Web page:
Are not all of us, in a sense, merely aspects of Jar-Jar?

Jackson West’s post on SFist mentions this article on Slate which calls the Star Wars series a masterwork of post-modern cinema, and one very angry blogger’s rebuttal.

Okay, simmer down, Poindexters. Yes, the Slate article is a bunch of ridiculous garbage. But calling it the silliest thing they’ve ever published is just ridiculous over-the-top hyperbole. It’s Slate, the poor man’s Salon. And yes, the article is astoundingly pompous and pretentious. But then, so is writing a blog post that uses the word “pomo” about a thousand times, mixed in with liberal use of the f-bomb.

(And while I’m thinking of it: screw you, Kevin Smith! Since you came along, you’ve given a million nerdy white guy imitators free license to write this same type of garbage all over the internets. Suddenly it’s okay to pontificate about the most inane of topics using the most pompous and over-blown speech imaginable, as long as you throw in enough swears to make it clear that you’re down. Stupid topic + a thesaurus + expletives = insightful pop culture commentary.)

So the article — apparently written by a teacher at my alma mater, as if I didn’t need enough shame in my past — is ludicrous, even for cinema studies. But so is the rebuttal; for once it’d be nice to see some self-proclaimed intellectual talk about Star Wars without feeling the need to completely dismiss it. Bitch about summer blockbusters and space operas and Joseph Campbell and The Hidden Fortress and Muppets and bad dialogue and acting all you want; that doesn’t change the fact that there’s a lot the series does exactly right.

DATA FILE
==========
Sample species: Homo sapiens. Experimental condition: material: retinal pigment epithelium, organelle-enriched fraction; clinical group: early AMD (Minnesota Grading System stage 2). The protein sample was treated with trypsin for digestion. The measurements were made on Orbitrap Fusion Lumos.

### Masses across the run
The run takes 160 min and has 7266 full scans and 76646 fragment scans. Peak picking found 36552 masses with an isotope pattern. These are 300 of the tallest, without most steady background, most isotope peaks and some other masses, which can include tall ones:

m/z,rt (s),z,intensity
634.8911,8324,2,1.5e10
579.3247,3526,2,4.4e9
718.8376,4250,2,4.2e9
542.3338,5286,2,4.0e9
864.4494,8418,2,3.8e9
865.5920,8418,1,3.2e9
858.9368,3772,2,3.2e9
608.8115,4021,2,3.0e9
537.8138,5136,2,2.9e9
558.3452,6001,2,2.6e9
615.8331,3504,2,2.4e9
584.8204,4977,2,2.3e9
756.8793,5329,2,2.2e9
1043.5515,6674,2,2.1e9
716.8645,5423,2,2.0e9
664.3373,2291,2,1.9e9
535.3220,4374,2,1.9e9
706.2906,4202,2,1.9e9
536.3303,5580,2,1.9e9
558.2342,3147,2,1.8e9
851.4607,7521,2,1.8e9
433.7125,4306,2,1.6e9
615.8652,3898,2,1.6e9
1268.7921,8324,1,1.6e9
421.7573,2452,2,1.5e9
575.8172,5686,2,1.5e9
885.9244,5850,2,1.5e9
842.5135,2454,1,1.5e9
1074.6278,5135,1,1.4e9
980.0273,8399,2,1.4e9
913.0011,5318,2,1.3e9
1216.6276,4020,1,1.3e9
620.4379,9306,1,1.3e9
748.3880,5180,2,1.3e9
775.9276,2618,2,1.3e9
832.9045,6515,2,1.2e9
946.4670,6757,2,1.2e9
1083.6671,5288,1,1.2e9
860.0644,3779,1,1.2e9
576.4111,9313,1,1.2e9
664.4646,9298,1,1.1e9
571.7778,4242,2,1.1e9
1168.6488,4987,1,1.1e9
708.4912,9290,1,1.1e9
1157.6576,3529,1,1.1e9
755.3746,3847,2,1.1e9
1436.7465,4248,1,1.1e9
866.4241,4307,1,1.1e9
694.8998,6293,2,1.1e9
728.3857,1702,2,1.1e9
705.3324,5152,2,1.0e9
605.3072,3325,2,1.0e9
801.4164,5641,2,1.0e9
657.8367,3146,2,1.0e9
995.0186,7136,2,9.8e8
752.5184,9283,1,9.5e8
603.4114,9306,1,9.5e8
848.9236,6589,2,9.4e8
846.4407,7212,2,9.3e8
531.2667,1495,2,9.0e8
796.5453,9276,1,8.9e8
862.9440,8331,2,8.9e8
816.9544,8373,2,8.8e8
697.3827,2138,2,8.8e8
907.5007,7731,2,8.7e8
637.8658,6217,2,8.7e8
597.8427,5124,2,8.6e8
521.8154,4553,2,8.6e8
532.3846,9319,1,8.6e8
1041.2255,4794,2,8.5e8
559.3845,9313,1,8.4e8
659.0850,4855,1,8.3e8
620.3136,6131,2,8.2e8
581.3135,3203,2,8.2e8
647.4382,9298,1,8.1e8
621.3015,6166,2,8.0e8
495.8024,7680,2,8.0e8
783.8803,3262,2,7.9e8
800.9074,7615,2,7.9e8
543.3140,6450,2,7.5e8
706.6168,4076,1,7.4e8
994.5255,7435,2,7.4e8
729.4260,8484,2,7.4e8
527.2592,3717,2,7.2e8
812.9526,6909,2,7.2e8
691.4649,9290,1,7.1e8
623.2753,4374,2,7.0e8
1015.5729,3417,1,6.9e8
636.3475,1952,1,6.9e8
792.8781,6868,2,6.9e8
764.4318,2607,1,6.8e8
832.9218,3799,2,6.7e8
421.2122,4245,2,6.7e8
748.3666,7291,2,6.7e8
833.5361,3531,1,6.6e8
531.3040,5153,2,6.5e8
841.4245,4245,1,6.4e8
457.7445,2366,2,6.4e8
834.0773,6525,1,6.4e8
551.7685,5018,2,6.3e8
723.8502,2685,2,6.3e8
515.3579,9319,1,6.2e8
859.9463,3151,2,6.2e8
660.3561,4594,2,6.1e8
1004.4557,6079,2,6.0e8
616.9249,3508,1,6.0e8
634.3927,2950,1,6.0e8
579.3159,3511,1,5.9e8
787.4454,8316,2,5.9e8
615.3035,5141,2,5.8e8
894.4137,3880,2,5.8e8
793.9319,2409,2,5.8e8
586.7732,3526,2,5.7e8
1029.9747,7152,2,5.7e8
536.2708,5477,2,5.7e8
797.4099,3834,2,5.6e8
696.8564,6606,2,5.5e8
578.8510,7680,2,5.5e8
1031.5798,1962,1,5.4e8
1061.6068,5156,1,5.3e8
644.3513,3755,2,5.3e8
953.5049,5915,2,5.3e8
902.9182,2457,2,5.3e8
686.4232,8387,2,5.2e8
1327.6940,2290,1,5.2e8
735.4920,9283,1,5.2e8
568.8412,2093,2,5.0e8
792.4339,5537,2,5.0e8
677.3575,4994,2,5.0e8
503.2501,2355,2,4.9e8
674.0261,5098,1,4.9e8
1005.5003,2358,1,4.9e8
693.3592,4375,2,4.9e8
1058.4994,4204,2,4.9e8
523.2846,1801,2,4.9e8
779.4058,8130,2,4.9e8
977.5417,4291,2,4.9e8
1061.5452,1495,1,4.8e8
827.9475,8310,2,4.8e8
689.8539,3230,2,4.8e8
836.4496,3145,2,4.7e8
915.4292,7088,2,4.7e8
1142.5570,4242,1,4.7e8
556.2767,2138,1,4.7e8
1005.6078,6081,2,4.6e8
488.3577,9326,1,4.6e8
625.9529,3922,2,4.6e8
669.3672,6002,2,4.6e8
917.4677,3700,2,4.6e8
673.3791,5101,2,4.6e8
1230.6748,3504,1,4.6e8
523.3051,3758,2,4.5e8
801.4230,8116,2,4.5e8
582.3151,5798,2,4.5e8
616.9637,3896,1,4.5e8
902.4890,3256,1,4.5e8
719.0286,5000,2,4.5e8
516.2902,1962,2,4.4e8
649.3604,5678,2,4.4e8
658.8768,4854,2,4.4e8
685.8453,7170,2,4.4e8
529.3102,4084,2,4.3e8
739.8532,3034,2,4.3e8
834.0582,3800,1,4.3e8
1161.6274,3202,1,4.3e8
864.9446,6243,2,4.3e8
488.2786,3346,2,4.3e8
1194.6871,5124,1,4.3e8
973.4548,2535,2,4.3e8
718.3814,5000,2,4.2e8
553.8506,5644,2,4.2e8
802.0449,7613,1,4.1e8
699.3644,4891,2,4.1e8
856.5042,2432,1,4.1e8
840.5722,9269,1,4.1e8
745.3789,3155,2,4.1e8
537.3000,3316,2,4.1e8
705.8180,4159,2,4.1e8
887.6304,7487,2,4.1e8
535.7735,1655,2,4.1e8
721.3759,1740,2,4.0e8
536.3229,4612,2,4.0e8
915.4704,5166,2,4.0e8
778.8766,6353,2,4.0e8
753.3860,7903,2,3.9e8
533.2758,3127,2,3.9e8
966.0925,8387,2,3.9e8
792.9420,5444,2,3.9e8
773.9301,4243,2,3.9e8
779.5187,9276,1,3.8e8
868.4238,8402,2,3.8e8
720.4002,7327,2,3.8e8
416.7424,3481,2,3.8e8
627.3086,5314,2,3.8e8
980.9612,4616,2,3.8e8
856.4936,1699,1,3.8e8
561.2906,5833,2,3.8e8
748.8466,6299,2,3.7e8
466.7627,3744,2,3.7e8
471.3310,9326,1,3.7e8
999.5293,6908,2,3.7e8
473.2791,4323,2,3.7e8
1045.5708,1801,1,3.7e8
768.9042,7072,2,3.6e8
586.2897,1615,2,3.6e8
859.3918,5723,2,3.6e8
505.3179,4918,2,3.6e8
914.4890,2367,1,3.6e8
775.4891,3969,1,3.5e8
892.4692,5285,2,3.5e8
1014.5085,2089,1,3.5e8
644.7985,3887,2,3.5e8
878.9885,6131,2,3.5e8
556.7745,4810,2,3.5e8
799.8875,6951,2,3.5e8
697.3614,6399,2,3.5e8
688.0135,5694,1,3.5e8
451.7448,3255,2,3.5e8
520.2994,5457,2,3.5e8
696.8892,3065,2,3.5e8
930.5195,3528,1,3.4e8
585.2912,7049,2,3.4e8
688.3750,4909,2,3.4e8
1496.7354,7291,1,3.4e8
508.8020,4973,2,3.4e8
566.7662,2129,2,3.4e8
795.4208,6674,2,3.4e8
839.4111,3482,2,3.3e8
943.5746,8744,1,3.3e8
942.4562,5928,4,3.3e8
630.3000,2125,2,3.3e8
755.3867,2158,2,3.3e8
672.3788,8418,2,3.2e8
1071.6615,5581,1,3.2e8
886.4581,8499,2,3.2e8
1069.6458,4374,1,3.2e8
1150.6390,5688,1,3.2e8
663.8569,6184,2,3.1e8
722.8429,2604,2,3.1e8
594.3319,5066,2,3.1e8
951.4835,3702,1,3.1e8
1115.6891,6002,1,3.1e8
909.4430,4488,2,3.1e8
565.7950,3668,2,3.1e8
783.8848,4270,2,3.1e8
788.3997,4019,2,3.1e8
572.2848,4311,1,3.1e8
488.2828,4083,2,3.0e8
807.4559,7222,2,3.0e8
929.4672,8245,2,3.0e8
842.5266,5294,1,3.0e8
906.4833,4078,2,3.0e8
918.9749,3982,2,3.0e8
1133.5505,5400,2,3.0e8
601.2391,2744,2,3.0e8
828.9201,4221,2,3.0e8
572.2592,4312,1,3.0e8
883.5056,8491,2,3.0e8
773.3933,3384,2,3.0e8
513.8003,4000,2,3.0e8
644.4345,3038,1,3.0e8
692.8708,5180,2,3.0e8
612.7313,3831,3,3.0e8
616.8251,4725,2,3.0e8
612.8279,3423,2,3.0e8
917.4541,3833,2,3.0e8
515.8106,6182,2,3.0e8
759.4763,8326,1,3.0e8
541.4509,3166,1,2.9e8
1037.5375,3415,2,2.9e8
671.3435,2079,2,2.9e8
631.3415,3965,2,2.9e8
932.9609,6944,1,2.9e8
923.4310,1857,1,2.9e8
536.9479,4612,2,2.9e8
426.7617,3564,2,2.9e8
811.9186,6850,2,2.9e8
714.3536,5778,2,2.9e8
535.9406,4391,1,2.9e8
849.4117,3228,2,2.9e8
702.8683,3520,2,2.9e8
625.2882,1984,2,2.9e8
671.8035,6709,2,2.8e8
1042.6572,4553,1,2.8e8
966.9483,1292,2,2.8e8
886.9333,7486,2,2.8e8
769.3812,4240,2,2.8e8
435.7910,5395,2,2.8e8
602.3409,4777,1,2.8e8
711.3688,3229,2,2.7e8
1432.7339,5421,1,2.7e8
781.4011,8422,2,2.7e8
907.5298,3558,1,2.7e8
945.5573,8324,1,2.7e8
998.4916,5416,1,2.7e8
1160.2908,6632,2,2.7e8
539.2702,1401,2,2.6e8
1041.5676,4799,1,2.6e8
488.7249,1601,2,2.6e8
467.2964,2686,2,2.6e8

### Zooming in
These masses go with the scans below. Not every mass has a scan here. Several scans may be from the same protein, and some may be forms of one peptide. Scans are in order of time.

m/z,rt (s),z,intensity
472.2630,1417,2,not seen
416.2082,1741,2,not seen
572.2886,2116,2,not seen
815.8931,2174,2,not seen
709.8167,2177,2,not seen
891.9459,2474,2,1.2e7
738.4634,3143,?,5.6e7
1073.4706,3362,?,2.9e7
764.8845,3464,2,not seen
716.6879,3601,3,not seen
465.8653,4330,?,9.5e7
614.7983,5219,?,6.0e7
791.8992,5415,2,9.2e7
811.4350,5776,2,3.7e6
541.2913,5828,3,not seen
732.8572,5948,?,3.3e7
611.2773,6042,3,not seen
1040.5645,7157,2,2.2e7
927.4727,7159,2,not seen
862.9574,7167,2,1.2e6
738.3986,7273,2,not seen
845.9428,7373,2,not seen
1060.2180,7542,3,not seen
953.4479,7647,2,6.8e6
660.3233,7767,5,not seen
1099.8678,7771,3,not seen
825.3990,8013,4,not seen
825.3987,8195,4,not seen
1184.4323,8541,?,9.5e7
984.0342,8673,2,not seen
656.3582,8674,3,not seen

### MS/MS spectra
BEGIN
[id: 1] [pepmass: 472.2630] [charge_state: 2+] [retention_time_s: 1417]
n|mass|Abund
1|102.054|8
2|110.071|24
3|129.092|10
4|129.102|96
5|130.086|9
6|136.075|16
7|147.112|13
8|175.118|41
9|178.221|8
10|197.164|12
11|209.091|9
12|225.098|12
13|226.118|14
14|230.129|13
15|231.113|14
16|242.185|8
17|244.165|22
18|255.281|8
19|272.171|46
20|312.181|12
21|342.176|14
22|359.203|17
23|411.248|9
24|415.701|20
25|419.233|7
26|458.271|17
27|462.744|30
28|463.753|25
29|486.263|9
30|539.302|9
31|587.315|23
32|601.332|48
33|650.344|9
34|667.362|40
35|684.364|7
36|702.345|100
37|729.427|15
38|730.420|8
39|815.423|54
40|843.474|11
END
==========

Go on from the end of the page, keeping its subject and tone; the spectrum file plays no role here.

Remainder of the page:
Like directly paying homage to the old serials without turning them into camp or parody. And creating a huge world that’s both alien and accessible without having read 10,000 pages of the history of the Freemen, or The Simarillion. And taking a space action story and giving it all a sense of grandeur and history just by making everything look old and using the right music. And, at least at the beginning, telling a classic fantasy story about good vs. evil, when everyone else was going for realism — they’re the ones that seem dated now, while Star Wars, even with the haircuts, still has a timeless quality about it.

And the bit about how the shaky-zoom camera thing in Attack of the Clones was just an attempt to outdo Firefly? Please.

Four of the six Star Wars movies are still pretty damn good, and two of them are still brilliant. They don’t deserve the reverence that a lot of the fans give them, but that’s what sci-fans do. It’s their thing. They don’t deserve to be completely dismissed, either. You can still keep whatever cinematic legitimacy is important to you while acknowledging that they’re good movies. You don’t have to compare them to Prospero’s Books or anything. For starters, the Star Wars movies have the definite advantage of not featuring a naked John Gielgud.